UAE hailed as leader in smart government technology

The UAE launched the Mobile Government initiative in 2013 and aimed to deliver 24-hour public service within two years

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Experts and policy makers described the UAE’s experience with “smart government” as one of the most successful implementations of the technology in the world in comments made Monday during the Summit on the Global Agenda held in Dubai.

The UAE had introduced the Mobile Government initiative in 2013, when the country’s Vice President and Ruler of Dubai Sheikh Mohammed bin Rashid al-Maktoum challenged government entities to offer 24-hour public service by the end of the next two years.

“The UAE’s success is distinct not only for the effective use of technology but also because it combines the public and private sectors in the effort to create government of the future,” Yassar Jarrar, member of the Global Agenda Council, said while speaking during a briefing on the day of the Summit, which was held in Dubai.

While the concept of smart governments is more prevalent in in western countries, Jarrar noted that more states are beginning to adopt the technology in other parts of the world.

“What comes as unexpected are the innovative initiatives undertaken in new regions. Earlier the activities in smart government were focused in western countries but now there is a lot of activity in other countries such as Nigeria and India,” he said.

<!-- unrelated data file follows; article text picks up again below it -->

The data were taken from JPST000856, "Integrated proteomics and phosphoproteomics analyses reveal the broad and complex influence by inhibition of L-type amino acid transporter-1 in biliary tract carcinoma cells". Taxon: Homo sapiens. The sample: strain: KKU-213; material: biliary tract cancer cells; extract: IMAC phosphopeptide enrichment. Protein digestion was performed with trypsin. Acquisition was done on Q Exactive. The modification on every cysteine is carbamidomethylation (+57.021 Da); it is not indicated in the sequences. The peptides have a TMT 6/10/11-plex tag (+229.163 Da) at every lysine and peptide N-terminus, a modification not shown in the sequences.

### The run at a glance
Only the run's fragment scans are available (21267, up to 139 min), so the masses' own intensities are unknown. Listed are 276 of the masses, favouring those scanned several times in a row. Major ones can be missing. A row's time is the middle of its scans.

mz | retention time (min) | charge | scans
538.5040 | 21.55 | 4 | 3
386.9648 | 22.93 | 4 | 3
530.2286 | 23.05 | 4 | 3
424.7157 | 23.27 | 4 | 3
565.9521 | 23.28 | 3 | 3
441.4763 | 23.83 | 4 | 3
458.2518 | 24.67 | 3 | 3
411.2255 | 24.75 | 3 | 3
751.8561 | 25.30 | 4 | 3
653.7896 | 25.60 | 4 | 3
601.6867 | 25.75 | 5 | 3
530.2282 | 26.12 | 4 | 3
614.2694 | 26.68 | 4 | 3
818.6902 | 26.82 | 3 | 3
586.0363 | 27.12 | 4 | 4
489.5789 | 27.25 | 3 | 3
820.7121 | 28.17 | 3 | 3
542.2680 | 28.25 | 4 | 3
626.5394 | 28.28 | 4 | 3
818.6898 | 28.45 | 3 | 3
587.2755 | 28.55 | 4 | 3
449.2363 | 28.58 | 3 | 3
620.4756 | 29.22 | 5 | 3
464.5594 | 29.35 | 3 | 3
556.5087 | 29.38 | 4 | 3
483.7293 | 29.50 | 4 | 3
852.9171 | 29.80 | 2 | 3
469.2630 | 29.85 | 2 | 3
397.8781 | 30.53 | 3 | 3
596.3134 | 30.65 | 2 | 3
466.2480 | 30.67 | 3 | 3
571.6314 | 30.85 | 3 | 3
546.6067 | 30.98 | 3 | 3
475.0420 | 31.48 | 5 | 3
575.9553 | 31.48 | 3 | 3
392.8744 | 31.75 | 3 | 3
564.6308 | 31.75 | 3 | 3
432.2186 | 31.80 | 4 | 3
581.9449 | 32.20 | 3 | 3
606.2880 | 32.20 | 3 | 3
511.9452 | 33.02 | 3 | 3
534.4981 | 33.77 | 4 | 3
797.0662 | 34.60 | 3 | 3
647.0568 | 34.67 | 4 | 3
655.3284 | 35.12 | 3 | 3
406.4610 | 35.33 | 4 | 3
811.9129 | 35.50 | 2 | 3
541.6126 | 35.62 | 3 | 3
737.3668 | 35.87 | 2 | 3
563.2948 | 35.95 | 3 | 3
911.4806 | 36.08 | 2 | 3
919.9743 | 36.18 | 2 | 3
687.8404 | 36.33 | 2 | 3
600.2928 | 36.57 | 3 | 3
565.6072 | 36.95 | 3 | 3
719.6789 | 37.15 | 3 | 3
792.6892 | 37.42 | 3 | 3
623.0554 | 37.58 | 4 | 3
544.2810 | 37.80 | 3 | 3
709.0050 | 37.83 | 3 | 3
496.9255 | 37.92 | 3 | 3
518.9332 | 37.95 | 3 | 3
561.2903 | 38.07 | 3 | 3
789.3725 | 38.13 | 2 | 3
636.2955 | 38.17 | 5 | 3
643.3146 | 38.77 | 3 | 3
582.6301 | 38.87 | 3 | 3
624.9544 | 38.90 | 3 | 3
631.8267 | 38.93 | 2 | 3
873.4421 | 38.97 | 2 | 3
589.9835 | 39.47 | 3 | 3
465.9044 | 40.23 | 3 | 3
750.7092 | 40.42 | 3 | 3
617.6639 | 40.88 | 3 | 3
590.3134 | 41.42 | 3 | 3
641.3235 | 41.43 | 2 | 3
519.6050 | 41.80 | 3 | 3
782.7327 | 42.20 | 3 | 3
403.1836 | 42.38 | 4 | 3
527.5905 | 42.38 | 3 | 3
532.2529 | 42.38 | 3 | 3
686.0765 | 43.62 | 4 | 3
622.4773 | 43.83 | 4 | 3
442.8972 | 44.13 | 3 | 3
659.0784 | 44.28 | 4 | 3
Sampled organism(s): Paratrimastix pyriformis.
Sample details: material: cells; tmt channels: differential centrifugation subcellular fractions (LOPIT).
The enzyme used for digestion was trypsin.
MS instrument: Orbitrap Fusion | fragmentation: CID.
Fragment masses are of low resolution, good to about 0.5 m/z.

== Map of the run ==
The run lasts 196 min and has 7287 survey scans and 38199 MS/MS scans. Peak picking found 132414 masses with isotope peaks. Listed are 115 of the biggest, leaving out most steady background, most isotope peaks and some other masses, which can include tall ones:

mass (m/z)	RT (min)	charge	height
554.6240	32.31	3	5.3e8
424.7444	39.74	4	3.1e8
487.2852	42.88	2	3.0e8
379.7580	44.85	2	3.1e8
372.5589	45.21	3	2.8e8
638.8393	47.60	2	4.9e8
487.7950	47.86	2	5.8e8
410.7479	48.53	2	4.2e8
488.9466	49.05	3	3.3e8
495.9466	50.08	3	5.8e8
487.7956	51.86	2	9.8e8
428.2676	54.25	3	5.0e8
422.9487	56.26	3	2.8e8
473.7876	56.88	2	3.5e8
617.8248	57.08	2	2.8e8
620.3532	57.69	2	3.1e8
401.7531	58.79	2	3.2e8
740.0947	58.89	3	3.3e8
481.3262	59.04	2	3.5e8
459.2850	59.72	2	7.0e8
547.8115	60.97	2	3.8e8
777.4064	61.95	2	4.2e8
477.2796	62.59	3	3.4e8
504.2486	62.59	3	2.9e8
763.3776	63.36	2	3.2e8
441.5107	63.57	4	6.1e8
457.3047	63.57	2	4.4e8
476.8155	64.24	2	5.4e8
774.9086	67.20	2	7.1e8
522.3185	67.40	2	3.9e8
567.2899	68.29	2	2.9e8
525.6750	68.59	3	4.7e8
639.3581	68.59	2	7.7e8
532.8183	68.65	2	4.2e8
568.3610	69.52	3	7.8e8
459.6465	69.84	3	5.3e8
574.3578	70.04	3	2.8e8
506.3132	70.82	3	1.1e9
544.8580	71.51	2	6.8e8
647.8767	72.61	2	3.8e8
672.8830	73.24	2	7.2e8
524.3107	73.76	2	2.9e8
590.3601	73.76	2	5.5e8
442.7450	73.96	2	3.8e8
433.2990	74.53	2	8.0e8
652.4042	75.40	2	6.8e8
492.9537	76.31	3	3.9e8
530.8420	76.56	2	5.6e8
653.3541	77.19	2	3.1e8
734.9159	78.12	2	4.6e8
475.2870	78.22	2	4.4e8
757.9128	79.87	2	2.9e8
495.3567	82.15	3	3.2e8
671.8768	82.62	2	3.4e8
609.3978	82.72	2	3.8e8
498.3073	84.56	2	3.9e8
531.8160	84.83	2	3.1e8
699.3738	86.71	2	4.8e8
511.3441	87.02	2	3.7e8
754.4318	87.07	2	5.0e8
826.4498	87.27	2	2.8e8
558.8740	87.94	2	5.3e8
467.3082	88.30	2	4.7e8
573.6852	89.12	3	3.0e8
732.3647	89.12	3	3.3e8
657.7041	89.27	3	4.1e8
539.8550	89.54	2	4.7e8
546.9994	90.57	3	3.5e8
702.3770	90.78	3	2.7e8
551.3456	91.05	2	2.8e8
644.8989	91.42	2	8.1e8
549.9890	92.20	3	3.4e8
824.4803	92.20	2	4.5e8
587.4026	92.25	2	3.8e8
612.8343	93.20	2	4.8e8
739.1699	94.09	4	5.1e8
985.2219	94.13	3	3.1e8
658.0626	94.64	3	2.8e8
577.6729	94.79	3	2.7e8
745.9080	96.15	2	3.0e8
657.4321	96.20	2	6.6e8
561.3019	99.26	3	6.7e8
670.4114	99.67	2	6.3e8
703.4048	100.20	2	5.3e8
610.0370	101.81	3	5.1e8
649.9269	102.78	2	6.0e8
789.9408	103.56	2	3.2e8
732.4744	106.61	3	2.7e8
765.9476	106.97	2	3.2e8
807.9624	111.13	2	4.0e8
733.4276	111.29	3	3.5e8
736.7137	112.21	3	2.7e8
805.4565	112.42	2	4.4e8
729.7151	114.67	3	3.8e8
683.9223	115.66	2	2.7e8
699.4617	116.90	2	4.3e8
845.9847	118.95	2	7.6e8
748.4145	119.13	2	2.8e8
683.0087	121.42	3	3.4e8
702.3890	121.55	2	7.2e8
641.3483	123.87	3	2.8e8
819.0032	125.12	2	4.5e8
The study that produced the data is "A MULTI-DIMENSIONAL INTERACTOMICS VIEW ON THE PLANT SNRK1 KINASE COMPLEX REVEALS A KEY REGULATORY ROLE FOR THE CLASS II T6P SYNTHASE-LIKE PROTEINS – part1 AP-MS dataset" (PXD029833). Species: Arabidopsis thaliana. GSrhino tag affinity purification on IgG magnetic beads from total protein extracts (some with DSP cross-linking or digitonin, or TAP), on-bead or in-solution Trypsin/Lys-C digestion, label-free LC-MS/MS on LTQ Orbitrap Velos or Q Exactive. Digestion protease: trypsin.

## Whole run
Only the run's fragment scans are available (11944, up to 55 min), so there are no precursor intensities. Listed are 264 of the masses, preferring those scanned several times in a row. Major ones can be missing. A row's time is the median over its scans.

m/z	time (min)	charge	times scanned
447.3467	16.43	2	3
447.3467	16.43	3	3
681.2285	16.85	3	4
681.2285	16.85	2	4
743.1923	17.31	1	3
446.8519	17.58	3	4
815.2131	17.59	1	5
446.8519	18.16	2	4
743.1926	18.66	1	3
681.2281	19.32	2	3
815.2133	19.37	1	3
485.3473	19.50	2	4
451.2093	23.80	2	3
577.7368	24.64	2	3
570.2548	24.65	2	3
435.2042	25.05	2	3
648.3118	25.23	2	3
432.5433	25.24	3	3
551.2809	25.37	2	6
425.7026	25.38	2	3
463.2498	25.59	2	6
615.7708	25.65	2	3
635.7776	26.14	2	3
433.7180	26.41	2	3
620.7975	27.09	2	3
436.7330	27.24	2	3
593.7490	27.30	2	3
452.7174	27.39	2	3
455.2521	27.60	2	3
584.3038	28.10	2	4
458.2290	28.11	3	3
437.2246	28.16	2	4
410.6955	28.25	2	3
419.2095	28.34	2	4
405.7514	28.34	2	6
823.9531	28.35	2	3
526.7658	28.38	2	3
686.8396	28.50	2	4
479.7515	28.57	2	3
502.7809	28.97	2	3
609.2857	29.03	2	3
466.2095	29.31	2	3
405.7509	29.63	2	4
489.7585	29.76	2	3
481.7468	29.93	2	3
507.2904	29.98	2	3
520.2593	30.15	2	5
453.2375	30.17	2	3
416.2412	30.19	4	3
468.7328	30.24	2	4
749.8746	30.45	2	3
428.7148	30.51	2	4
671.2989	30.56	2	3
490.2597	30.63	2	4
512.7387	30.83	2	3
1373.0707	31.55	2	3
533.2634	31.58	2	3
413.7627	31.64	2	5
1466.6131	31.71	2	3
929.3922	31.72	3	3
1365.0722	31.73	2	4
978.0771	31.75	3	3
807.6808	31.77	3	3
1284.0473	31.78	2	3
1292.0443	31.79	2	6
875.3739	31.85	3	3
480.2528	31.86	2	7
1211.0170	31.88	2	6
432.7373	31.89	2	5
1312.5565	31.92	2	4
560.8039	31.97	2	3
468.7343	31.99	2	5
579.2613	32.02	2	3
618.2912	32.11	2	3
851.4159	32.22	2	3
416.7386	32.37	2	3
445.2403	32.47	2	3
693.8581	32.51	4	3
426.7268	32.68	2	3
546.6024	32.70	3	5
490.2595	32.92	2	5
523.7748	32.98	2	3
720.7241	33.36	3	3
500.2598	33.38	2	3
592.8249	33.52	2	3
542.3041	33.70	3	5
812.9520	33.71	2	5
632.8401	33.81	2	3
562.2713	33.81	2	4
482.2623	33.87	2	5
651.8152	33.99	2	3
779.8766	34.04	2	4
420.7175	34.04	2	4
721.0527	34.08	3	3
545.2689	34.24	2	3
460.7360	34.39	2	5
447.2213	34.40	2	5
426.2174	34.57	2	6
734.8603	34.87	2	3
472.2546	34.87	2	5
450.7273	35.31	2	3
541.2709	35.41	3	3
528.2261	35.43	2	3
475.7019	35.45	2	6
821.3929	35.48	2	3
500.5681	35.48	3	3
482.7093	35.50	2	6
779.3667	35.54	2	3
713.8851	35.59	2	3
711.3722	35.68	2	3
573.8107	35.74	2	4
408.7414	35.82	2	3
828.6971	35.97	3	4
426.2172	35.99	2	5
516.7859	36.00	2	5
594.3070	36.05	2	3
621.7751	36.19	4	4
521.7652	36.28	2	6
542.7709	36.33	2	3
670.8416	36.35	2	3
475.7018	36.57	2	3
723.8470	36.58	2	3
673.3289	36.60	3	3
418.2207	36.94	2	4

These remarks were made on the sidelines of the “Governments of the Future” panel where one expert pointed out the novelty of the technology and that states still have a long way to go before being able to use smart government to its full potential, sustainably.

“There is a still a long way to go for governments to effectively use technology. Most governments do not know how to use it effectively, particularly in a sustainable way,” Rolf Alter, director of Public Governance and Territorial Development at the Organization of Economic Co-operation and Development (OECD), was quoted as saying in a press release.

Another expert claimed that there is a widening gap between policy makers and civil society which contributed to a loss of trust in political leadership in parts of the world, the statement said.

“The world is facing a crisis of trust erosion. The gap is widening between the rulers and the ruled. Many countries are comingup with short term policies to deal with long term challenges. Such an approach is actually worsening the situation,” Espen Barth Eide, managing director and member of the managing board of the World Economic Forum, said.

To tackle the issue, the Think Tank Leaders Forum, comprising 25 international policy and research institutes which will advise World Economic Forum members and constituents, was launched on the sidelines of the summit.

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